Joseph Addison Alexander spent most of his life in Princeton, graduating from the College aged seventeen after amazing his fellow students with his abilities. He was intensely studious, full of personal piety, gifted with an amazing memory and was a formidable linguist.
Mentored by Charles Hodge, Alexander started teaching at Princeton, remaining there as a Professor until his early death aged 51 in 1860. ‘His teaching was to become an important counterfoil to the critical views that were starting to influence many in America.’
Alexander is remembered today for his scholarly commentaries on Isaiah, the Psalms, Acts and Mark.
‘I never met with one having such a combination of wonderful gifts’
‘The godly and clear-headed insights of J. A. Alexander, the brilliant Princeton linguist of the nineteenth century’
John Stott (The Message of Acts)
Allan Harman writes ‘In the books he wrote and bequeathed to future generations is the legacy of a brilliant scholar. There can be very few who at such an early age have worked with so many languages, have read and written on so many varied topics, and have taught such a range of biblical and theological topics’.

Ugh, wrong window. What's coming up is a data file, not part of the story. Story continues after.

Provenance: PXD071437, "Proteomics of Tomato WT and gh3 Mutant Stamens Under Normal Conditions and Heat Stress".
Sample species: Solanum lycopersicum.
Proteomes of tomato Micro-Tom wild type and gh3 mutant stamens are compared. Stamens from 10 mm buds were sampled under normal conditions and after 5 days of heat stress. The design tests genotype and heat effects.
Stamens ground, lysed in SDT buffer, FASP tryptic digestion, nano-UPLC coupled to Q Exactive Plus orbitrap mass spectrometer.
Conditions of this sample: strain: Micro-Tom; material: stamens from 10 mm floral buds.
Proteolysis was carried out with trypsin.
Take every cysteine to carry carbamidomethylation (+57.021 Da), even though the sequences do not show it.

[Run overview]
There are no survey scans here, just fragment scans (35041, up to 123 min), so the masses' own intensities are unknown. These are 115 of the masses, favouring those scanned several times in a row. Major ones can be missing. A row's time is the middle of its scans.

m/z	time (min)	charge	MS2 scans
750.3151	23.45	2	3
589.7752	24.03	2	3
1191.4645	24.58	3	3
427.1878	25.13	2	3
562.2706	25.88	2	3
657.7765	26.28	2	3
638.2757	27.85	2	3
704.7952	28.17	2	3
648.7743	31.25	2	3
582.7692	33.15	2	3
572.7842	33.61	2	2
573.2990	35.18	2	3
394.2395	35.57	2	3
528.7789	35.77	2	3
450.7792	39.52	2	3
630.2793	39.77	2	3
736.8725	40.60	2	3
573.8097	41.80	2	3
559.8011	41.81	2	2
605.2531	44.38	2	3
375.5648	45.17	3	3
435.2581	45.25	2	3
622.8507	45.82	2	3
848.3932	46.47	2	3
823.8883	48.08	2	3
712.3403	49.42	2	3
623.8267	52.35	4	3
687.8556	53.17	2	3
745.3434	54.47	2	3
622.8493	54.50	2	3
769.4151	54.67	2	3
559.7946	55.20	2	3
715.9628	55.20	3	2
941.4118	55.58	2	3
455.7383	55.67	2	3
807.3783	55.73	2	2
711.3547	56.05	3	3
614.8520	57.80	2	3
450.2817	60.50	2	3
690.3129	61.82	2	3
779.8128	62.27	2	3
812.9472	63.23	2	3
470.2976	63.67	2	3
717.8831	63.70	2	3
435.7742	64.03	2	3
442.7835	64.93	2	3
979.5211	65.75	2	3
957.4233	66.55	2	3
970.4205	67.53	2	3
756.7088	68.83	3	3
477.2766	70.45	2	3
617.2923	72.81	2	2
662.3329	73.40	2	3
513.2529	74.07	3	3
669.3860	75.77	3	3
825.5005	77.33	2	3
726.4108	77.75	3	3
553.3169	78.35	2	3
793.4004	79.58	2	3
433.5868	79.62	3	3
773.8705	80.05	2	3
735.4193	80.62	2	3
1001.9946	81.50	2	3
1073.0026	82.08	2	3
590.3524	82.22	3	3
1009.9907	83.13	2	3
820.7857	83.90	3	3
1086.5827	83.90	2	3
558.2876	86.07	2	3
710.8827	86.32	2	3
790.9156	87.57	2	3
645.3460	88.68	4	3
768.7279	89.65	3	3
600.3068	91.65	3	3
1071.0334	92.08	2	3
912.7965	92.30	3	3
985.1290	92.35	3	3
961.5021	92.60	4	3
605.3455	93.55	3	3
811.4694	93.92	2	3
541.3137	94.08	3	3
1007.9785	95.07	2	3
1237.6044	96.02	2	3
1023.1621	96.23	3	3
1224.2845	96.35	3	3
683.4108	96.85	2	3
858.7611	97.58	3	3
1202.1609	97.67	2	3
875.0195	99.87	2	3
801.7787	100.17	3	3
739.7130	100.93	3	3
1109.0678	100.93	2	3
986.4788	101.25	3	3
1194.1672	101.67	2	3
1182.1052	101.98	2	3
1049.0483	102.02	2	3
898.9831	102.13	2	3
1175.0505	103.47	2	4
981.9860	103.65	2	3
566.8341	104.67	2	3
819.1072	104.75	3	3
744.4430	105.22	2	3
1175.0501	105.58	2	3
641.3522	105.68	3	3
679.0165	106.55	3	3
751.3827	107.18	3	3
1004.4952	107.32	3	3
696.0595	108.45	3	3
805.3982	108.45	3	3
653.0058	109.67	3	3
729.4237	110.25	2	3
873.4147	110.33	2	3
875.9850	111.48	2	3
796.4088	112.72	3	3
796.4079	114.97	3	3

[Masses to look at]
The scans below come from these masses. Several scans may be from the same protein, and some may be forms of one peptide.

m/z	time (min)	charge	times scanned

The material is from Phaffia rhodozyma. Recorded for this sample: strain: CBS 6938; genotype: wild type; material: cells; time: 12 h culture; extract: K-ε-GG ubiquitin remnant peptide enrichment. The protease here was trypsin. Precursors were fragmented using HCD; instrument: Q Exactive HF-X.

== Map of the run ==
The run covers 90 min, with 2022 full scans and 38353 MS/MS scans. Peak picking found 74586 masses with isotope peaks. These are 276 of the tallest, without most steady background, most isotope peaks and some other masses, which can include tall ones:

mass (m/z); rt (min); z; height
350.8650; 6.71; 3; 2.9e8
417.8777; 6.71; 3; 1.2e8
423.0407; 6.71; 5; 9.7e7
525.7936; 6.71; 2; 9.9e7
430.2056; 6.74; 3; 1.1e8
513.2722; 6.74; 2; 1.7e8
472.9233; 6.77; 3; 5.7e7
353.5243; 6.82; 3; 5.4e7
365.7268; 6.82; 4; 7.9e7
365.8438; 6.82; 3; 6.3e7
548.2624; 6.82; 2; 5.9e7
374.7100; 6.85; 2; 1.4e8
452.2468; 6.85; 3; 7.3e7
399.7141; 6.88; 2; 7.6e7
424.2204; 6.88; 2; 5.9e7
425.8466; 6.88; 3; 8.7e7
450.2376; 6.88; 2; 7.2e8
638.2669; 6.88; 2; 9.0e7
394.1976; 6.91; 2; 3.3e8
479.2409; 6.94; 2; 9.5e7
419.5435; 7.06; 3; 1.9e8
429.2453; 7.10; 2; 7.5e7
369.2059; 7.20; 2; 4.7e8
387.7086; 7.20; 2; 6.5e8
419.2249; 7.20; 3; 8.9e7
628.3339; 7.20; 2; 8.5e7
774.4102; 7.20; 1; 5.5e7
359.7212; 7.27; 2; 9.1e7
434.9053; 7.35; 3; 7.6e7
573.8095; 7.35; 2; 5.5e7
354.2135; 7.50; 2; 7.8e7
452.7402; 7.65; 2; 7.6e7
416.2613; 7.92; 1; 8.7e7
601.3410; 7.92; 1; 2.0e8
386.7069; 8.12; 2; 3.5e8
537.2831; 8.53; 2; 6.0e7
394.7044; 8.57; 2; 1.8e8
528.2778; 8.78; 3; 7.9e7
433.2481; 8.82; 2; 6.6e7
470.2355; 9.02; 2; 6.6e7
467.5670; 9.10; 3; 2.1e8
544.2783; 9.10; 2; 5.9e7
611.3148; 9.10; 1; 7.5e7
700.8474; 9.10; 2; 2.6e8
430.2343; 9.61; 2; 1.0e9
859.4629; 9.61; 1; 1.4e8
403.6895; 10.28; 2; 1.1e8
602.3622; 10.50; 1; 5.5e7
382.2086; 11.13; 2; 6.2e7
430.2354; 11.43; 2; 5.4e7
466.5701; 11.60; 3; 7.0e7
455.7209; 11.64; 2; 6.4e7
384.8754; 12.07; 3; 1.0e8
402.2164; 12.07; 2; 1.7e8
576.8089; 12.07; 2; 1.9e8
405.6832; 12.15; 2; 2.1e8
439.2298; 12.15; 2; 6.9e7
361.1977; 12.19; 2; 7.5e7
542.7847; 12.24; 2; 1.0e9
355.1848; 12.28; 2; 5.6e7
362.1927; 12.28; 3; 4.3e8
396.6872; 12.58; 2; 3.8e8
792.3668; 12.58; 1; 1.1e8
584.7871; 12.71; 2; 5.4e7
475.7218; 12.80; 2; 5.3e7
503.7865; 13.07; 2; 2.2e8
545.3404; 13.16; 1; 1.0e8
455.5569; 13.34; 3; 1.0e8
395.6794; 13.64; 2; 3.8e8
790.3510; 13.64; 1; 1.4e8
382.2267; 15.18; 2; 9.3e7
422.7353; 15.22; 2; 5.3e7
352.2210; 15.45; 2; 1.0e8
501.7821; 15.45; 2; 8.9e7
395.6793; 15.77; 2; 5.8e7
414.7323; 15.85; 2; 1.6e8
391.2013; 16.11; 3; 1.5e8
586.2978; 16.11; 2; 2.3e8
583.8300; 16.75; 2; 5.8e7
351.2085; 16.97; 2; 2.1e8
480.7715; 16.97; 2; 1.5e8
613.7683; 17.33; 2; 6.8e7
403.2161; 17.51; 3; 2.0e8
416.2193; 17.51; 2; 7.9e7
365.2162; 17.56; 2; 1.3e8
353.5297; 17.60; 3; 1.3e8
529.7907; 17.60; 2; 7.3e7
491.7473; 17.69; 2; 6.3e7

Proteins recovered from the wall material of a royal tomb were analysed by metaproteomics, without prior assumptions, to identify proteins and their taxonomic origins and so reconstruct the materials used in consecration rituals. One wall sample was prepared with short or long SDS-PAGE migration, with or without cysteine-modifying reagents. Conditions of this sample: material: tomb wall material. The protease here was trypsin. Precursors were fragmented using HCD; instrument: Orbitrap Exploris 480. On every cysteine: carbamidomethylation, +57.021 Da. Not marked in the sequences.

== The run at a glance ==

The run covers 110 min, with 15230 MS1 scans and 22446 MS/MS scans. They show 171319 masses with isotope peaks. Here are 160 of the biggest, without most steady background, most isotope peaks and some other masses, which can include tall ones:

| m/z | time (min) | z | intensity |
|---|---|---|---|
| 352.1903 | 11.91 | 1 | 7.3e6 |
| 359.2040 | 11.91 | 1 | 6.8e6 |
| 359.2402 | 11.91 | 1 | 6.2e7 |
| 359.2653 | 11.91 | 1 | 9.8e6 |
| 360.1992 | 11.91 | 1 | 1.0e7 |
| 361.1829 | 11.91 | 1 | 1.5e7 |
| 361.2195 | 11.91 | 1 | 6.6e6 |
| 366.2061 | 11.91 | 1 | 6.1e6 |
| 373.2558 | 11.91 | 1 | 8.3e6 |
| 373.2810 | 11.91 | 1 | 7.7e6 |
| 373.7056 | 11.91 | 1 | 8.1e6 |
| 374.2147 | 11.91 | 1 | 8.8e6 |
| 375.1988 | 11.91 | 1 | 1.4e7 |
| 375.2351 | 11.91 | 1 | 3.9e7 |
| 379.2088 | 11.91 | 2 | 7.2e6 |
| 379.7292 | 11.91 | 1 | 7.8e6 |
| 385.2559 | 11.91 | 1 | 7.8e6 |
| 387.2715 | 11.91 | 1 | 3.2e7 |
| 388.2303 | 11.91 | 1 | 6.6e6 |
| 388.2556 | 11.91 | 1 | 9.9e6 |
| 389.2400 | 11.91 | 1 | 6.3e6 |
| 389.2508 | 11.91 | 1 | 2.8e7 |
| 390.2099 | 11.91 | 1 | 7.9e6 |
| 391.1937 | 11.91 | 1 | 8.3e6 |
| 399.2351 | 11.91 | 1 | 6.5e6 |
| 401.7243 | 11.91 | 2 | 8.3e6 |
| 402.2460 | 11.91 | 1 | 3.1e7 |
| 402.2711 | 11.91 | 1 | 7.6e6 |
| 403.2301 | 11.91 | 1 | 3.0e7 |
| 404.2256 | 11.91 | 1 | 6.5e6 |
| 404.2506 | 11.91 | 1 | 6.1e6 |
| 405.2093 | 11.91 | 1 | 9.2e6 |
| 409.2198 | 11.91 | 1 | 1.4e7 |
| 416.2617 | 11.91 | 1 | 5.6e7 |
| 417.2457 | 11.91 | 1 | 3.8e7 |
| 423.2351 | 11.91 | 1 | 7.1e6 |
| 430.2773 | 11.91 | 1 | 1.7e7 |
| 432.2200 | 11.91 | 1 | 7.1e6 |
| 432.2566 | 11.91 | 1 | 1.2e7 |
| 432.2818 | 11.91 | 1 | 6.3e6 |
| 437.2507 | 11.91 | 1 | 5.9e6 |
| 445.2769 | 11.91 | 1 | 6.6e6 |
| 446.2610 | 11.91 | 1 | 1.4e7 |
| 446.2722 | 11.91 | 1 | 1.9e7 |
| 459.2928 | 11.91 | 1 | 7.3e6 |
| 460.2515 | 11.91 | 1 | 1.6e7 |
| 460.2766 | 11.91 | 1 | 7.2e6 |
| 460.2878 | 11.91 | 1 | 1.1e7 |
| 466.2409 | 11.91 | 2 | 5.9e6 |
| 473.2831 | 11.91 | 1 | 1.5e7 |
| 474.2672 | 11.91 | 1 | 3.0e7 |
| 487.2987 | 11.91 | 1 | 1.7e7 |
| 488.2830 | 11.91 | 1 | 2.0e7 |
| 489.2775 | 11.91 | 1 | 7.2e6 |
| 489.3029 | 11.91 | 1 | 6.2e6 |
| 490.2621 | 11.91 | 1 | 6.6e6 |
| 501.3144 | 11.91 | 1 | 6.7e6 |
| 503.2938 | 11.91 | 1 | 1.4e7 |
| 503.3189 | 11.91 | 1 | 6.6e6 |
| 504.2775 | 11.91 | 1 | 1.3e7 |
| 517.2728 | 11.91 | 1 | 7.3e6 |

Allan Harman has taught Hebrew and Old Testament in many countries, but especially in Scotland, Australia, the United States, and Korea. He has written commentaries on Deuteronomy, Psalms, Isaiah, Daniel and Amos. He also has a strong in interest in history, and has published widely in this area. Having taught for many years at the Presbyterian Theological College, Melbourne, Australia, he is currently a research professor there, and resides, with his wife Mairi, on a rural property outside the city of Geelong.